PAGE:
How to Climb a Mast

You know how in suspenseful movies there are scenes that cut back and forth between someone doing something dangerous and a piece of equipment involved in that dangerous activity? Like someone walking across a bridge, with cuts to a fraying piece of rope which the whole bridge is dependent on. Well, in the film that is my life that happened to me.

The adventure happened while sailing, so I’m going to provide some definitions to make this story as concise as possible. You probably know that a sailboat has a mast, that’s the really tall pole which the sails are attached to. The sails are attached to the mast by ropes, known as halyards, that run up through pulleys, called blocks. This makes it easy to raise and lower the sails. The sail in the front of the boat (the bow) is called the jib, the sail at the back of the boat (or stern) is called the mainsail. The mainsail is attached to another large pole perpendicular to the mast called a boom. The boom is how you change the direction of the mainsail. The mast usually has other devices attached to it such as cleats for securing halyards, and possibly a winch for aid in raising the sails. Usually near the top of the master there are spreaders which form a cross near the top of the mast, a couple lines, known as shrouds, run down on either side through the spreaders to stabilize the mast.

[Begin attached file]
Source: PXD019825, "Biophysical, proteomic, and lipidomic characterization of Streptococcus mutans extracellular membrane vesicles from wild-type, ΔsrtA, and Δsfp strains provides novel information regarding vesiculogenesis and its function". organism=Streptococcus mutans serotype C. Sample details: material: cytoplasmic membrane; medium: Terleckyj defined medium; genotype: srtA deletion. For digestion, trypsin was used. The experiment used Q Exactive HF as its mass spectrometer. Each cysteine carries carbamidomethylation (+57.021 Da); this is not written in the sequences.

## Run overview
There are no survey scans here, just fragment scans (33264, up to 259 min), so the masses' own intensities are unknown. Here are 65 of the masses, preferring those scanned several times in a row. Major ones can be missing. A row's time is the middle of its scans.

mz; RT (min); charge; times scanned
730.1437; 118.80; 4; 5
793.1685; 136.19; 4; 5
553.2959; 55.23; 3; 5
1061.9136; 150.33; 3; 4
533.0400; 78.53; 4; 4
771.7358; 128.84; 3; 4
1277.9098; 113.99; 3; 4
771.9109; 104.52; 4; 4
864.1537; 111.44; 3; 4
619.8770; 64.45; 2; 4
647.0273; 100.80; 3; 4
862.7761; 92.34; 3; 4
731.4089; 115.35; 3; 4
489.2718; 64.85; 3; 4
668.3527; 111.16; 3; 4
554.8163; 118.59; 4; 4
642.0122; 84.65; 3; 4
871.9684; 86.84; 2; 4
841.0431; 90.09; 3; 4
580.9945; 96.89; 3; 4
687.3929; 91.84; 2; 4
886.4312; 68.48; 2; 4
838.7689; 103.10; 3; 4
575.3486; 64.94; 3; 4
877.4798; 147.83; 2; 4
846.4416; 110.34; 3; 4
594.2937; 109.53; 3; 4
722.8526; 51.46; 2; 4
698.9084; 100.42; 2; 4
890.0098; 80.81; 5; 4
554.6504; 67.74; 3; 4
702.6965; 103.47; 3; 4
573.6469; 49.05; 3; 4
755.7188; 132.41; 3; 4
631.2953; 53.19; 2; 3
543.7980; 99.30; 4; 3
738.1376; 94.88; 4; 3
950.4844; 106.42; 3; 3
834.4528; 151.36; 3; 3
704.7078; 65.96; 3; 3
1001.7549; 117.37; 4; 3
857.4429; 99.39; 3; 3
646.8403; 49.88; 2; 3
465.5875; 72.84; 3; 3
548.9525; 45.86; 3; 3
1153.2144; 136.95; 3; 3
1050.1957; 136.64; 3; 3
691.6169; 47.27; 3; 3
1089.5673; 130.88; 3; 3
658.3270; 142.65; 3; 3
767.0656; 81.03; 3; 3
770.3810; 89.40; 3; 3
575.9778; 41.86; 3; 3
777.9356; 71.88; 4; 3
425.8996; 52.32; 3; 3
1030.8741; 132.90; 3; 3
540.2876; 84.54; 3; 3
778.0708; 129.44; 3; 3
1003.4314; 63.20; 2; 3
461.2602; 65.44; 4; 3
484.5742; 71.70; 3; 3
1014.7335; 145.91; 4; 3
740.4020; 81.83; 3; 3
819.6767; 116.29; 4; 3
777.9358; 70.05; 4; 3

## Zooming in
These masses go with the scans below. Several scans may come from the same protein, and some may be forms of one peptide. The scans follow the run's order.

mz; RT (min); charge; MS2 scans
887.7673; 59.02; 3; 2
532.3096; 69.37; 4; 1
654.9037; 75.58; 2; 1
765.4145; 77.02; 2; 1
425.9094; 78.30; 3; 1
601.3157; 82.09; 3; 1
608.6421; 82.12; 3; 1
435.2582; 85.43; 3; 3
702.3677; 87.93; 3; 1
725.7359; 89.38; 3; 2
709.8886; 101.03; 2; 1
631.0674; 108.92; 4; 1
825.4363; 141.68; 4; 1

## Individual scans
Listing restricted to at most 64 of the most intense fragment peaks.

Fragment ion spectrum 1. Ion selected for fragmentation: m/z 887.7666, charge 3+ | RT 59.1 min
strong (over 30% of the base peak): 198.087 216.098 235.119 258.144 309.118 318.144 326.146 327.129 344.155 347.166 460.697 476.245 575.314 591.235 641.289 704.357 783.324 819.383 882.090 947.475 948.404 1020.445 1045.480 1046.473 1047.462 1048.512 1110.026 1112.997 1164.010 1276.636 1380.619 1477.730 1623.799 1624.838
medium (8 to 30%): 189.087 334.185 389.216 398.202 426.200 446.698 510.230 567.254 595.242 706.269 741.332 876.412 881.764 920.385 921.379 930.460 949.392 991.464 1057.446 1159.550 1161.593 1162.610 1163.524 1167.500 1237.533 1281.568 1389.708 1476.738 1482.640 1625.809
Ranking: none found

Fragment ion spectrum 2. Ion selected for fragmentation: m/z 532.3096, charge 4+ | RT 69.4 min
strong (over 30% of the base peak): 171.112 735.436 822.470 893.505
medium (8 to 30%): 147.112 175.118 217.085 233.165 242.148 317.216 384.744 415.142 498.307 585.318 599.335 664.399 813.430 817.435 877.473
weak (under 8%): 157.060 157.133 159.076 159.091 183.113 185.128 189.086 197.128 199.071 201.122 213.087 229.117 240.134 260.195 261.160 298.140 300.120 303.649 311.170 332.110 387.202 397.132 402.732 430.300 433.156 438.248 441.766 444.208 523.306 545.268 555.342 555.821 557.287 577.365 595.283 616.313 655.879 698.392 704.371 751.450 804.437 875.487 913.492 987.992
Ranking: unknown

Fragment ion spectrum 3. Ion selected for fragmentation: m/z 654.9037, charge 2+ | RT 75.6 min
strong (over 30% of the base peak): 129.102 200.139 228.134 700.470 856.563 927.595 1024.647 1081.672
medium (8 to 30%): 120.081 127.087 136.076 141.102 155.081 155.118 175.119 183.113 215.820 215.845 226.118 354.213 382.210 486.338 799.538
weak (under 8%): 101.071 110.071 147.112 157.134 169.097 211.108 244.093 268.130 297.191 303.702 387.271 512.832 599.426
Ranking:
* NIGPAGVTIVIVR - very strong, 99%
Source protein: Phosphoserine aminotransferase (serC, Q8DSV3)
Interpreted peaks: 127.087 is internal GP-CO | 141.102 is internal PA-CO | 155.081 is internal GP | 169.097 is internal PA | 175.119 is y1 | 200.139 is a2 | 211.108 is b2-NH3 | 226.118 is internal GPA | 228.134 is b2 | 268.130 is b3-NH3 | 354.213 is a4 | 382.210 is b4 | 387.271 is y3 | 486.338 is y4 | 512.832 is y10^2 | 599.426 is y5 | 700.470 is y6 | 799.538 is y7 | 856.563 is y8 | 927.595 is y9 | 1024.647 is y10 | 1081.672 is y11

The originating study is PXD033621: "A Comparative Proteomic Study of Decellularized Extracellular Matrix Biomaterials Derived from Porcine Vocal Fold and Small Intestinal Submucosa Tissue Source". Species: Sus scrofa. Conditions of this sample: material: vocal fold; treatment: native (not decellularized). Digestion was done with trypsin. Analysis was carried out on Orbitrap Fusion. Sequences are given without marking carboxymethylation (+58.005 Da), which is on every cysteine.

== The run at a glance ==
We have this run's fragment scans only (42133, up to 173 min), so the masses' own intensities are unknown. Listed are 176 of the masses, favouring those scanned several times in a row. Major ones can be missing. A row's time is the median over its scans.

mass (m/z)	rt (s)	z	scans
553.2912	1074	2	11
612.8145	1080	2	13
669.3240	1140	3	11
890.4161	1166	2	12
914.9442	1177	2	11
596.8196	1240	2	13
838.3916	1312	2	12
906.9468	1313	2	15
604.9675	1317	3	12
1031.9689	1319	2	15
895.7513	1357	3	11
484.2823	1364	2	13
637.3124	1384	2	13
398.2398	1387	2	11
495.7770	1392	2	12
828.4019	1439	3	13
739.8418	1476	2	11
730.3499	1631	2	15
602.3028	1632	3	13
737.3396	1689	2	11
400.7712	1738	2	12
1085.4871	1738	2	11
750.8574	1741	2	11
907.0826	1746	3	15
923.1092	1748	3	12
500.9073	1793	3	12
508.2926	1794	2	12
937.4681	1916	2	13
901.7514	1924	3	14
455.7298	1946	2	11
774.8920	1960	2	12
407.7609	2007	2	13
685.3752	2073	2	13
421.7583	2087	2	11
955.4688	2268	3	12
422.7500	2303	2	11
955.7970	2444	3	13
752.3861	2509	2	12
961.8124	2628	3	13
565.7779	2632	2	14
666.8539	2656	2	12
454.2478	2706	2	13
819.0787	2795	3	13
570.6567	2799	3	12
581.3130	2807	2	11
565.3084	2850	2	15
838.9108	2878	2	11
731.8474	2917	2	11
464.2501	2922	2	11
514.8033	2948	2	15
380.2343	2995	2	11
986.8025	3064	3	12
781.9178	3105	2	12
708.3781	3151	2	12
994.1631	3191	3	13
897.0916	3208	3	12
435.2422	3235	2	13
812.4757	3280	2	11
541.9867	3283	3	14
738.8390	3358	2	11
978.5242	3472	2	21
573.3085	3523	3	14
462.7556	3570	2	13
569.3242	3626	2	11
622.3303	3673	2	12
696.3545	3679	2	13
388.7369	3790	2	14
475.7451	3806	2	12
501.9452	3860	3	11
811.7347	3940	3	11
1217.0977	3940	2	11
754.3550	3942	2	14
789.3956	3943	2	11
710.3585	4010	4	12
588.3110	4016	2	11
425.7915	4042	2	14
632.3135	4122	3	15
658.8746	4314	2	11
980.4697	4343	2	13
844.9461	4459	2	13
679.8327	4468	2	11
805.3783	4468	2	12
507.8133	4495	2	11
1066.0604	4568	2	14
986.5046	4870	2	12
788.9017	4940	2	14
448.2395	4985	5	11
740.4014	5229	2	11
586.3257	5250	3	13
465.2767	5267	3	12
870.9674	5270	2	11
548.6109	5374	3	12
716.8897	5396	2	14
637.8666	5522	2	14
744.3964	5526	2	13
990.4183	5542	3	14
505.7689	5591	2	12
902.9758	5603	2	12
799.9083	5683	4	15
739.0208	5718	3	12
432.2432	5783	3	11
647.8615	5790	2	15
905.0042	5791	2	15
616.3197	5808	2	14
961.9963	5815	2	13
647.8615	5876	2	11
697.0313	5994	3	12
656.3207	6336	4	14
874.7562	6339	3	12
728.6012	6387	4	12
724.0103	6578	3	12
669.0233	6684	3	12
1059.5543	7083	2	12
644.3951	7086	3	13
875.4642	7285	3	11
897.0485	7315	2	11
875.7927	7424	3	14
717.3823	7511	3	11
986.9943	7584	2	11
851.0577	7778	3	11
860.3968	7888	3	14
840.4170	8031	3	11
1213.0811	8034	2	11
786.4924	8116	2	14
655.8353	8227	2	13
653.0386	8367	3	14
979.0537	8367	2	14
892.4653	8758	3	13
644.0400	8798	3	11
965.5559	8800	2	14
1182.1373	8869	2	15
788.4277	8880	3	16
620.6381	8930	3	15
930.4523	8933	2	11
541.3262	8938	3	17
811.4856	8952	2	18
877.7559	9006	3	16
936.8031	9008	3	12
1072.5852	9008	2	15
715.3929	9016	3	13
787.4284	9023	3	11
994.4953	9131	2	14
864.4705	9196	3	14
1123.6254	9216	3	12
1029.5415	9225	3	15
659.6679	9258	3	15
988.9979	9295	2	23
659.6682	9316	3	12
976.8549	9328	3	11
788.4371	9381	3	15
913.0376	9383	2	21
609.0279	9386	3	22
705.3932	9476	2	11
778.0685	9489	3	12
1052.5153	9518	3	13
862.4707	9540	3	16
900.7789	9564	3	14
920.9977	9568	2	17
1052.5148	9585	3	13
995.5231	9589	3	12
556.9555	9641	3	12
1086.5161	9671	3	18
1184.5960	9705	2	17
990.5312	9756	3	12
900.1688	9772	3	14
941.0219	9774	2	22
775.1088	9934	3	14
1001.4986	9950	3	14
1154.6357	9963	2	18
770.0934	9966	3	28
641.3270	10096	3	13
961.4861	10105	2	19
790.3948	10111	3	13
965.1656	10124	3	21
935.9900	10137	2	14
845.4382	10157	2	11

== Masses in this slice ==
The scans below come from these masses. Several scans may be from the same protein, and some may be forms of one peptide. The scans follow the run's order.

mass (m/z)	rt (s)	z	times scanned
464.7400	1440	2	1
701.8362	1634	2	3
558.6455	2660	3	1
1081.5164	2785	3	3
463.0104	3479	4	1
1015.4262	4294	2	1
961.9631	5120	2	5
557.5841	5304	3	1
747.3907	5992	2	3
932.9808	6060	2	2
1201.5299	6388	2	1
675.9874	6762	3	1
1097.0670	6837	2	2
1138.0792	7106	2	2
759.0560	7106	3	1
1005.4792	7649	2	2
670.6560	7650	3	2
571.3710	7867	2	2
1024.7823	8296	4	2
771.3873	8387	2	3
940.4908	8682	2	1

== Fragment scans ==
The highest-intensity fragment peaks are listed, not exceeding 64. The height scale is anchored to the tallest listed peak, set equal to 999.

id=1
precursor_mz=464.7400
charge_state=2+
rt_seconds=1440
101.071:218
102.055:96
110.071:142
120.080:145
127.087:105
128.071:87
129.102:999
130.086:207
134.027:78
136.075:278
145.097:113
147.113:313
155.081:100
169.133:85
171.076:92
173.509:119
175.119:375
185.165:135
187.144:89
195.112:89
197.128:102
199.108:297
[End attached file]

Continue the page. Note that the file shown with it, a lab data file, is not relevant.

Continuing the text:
https://www.jackeverett.com/rc_files/m/a/mast03.JPG
The events occurred while approaching the Bay Bridge.

With that out of the way. Here’s what happened. Our crew consisted of three: Adam, the skipper, me, the first mate, and our friend Celeste. We motored out of the port and into the bay. Once we were a ways out, approaching the Bay Bridge, it was time to switch to wind power. So we went on deck to raise the sails. I worked on the mainsail while Adam went to the bow to get the jib up. While I was untangling some lines, Adam called back to me and said that the jib’s halyard was down. And I was like, “What?” And he was like, “The line to lift the jib, it’s down here, it’s not up the mast. You’re going to have to climb up there and put it through the pulley.”

It took a few seconds for what he meant to set in. Neither one of us was very experienced, so our vocabulary was definitely wrong, but I eventually figured out the gist of what he meant. We had no way to raise the jib. Then the last thing he said struck me. ”I was going to have to climb up there?” “Surely you jest,” I said. Okay, I didn’t really say that exactly, but part of me thought he was just kidding around. It occurred to me that we really only have two options. Either I was climbing up there or we were going to motor back to port and call it a day. There was no way I was going to call it a day, so I made my resolve.